DIY Home Aluminum Anodizing
DIY aluminium surface finish and preparation
One of the key aspects of anodising is surface preparation and finish. Anodising aluminium does nothing to hide surface imperfections, any flaws in the surface of your aluminium part will be made ten times worse by the anodising process.
To get a nicely anodised part the surface needs to be free of imperfections and smooth. It also needs to be free of natural oxidation.
First we must consider the application. If the part is going to be out of site, and is just being anodising to protect it, then surface finish is clearly unimportant. There is little point spending hours working away with sand paper and polish to get a fine finish on something nobody is ever going to see! If the anodising is merely functional then all that is required is a few minutes in a bath of caustic soda (sodium hydroxide) to strip off the natural layer of oxide. This is followed by scrubbing with a pot cleaner under a stream of water to clean off the worst of the non-aluminium impurities brought to the surface by the caustic soda bath.
Whenever aluminium is place in a caustic soda bath, the aluminium is dissolved. Most aluminium alloys are a mixture of aluminium and other metals. The caustic soda removes the aluminium but leaves behind a slight black residue of other metals that can mar the surface and reduce the effectiveness of the anodising. The worst of this can be removed by a few moments work with a kitchen "green scrubbing thing".
The caustic soda is rinsed off, and we proceed to the anodising.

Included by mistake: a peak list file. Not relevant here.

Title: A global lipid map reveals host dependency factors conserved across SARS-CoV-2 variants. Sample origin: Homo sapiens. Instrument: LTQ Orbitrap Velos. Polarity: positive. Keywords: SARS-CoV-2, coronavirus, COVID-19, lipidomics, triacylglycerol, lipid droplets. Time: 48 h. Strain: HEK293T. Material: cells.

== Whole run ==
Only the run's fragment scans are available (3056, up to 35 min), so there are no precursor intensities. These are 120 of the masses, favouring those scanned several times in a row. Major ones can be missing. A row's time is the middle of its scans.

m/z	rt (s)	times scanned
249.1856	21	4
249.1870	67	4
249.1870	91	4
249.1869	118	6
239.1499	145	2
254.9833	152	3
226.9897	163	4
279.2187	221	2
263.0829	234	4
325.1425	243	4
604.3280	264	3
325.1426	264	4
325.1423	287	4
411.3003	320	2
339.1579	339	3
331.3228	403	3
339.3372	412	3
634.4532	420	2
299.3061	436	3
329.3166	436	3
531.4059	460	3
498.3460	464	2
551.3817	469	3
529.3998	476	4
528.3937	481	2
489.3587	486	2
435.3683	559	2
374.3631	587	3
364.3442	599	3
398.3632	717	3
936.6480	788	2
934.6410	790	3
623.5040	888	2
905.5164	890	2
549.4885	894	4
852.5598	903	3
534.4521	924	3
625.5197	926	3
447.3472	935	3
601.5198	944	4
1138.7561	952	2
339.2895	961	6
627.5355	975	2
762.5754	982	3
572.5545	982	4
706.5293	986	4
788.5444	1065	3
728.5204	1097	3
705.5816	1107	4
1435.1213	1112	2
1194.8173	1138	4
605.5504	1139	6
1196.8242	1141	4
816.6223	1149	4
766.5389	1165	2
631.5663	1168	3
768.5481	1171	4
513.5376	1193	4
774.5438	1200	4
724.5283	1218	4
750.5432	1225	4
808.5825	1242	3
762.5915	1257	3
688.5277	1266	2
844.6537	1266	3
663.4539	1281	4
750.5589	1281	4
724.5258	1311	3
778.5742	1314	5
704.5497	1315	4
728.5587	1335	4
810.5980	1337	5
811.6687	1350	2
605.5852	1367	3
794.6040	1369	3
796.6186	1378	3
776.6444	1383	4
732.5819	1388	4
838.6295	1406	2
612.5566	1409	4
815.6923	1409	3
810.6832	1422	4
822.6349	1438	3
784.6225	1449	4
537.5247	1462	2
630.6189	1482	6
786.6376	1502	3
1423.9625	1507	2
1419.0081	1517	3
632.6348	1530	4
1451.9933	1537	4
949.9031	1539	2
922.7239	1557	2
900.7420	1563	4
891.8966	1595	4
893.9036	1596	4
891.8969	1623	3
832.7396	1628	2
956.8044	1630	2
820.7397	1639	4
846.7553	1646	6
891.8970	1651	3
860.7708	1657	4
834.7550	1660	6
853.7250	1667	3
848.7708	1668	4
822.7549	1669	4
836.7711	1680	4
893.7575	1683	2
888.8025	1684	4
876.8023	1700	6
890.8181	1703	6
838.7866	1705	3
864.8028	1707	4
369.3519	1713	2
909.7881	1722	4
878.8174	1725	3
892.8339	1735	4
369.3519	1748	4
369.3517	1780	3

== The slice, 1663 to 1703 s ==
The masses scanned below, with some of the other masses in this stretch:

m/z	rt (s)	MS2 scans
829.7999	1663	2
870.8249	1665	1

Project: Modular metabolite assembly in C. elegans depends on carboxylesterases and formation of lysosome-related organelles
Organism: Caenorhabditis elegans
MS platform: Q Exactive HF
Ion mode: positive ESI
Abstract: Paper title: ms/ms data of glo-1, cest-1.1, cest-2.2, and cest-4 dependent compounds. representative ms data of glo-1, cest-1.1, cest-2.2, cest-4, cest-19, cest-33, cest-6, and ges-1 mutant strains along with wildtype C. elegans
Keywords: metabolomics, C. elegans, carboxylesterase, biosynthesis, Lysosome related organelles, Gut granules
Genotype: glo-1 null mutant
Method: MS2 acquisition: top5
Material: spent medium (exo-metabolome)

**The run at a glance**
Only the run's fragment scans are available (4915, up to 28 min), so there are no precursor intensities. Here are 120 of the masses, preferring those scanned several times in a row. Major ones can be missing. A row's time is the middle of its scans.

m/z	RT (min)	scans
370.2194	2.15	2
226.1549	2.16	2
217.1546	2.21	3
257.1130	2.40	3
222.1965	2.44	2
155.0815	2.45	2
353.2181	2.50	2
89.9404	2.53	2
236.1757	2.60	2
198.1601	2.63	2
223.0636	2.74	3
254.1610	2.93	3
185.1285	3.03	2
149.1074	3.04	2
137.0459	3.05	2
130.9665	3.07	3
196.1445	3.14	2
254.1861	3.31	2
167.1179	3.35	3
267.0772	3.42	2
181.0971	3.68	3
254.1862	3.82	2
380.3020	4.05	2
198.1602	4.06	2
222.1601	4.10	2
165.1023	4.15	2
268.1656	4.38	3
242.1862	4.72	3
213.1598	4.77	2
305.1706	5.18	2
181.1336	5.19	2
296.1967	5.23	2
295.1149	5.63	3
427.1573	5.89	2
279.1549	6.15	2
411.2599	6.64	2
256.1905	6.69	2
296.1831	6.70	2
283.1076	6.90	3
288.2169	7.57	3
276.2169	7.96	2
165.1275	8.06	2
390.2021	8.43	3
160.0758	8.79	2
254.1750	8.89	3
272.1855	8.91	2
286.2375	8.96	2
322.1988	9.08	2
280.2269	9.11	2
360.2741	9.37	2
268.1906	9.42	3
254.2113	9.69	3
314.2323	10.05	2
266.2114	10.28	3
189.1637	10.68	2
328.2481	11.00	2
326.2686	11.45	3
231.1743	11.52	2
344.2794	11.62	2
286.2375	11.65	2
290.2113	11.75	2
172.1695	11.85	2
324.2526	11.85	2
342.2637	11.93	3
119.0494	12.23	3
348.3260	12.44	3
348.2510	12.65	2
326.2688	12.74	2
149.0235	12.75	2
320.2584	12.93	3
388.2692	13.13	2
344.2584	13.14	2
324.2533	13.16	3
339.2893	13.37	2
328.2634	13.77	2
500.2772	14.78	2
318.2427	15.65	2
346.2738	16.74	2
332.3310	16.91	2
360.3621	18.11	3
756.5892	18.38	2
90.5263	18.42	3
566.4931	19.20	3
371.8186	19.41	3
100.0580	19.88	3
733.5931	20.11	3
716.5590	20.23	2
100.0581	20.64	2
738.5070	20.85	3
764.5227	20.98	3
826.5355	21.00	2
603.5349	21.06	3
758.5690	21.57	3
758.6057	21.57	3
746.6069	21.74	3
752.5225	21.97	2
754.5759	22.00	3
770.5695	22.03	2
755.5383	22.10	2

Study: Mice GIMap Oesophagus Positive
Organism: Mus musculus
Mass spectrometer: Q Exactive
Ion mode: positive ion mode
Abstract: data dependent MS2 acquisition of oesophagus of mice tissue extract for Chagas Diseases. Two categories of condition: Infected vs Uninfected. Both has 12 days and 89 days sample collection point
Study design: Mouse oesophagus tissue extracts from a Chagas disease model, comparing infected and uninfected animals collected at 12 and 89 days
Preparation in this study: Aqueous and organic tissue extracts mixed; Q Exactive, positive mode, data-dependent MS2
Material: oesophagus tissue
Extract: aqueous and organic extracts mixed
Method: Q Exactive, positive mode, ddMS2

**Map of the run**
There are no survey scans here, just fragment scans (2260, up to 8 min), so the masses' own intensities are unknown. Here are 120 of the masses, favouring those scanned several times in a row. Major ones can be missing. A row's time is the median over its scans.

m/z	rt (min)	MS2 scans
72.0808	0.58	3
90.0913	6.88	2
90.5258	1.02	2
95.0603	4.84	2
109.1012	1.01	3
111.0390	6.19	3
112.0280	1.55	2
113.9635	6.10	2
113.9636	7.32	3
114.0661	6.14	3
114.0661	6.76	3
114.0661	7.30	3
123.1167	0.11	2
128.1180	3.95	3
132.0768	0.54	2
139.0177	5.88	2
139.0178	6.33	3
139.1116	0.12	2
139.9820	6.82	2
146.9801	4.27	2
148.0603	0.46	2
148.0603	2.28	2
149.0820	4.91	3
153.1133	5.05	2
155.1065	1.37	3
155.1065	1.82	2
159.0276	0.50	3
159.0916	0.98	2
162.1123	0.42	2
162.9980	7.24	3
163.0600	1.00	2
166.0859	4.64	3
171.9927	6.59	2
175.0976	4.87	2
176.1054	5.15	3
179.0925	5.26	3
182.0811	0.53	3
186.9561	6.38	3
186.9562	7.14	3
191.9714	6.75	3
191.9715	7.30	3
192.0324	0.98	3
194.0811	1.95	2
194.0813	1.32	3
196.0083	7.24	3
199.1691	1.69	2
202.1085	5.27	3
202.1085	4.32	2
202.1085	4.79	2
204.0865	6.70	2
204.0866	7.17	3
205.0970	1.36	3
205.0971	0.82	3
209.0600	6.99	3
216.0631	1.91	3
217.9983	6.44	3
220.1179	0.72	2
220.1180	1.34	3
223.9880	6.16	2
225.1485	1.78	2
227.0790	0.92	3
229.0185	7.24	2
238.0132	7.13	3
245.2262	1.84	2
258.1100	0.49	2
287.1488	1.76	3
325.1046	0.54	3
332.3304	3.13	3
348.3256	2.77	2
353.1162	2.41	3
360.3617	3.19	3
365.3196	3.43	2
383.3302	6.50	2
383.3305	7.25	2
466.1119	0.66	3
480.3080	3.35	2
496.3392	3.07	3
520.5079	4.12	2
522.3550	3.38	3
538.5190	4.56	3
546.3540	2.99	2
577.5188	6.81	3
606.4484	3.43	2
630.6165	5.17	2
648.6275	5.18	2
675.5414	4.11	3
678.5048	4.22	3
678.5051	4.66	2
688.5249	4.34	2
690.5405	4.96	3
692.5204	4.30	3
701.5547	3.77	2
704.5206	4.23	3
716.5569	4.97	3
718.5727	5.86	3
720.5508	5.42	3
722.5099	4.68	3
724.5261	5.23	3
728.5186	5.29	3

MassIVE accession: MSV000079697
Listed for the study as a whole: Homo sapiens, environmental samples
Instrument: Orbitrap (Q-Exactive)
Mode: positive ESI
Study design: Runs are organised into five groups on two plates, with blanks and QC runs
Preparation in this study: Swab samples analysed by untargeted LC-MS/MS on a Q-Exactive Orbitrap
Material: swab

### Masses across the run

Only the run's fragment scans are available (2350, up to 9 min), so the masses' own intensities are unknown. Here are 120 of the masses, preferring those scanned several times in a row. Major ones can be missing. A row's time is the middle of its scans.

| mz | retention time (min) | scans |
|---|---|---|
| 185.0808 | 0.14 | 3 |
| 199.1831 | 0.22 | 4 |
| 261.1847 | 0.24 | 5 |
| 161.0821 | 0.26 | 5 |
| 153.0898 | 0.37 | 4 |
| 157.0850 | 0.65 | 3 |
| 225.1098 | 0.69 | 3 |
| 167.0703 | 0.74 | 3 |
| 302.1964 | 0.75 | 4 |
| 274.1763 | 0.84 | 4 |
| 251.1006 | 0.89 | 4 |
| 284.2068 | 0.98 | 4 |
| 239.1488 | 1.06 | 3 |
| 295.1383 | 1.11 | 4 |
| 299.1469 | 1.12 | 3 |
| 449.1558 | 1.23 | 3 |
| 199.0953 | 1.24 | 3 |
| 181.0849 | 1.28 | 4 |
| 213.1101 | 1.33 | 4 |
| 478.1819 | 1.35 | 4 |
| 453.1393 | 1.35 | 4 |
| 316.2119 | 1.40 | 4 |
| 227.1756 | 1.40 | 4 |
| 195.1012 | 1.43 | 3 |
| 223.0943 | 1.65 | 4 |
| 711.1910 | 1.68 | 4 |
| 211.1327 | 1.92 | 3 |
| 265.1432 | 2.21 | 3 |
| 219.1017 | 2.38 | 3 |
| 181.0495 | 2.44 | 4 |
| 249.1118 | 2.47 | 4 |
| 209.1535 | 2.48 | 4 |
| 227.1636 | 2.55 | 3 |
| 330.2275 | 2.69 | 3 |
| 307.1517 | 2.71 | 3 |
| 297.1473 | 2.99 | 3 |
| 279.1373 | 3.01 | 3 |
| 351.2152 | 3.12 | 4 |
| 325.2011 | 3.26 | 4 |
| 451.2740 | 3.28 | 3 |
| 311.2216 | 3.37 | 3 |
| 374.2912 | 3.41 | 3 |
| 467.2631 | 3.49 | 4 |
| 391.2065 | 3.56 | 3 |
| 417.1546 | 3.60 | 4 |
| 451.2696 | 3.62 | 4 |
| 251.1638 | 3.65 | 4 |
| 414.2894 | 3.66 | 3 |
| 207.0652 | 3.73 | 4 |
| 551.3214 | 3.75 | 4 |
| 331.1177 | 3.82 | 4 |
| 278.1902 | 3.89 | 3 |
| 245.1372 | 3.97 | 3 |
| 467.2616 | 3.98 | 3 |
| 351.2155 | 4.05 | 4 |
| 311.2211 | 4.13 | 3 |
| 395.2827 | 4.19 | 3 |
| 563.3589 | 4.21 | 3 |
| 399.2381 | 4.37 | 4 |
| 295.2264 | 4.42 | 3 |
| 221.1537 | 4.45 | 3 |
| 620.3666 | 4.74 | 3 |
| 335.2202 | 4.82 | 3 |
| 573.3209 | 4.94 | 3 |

On the other hand, if the part needs a good visual appearance, more effort is required. Care must be taken not to dent or scratch the part during manufacture and handling. Equip yourself with a set of different sandpaper grades. I use 120, 240, 400, 800, 1200, 1500, 1800, 2000, 2500 and 3000 grit sandpaper in sequence to bring the part to a fine finish. White spirit or paraffin is used to clean the part before moving onto a higher grade of sandpaper. Finally metal polish can be used to shine the surface.
From here on it is important to wear rubber gloves to stop any grease getting on the part.
I will then run the part in a bath of caustic soda for a few minutes and rinse. The part is then dipped into a bath of nitric acid for 20 minutes to remove any residual metals uncovered by the caustic soda bath. Nitric acid is hard to come by, so you might have to resort to the scrubbing method, or just polish off the residue, a green pan cleaner will damaged a highly polished surface.
The lye bath will dull the surface somewhat. For really shiny anodising, polish again, and finally wash the part in paraffin and dry to remove any polish residual, and then proceed to anodising.
The better the finish on the part before anodising, the better the final result. It is of critical importance to wear gloves to keep the part free of moisture or grease from your hands. A big greasy thumbprint will show up very clearly on the finished part.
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The amount of effort you put in must be proportional to the finish actually required. As I said above, do not spend hours working on something nobody is going to see. Also, consider the utility of the finish. For the inside of a telescope a matt finish is more appropriate. For a vase or decoration, then a highly polish jewel is more appropriate. For final finish, a bit of polish wax will help bring out the colour on decorative items.
Although it is hard to resist using anodising dye, you can leave the part undyed if you want, but this is of little point. However, the length of time in the dye bath effects the colour depth, so bear this in mind.
So not forget to mask any areas of the part that you do not want to be anodised.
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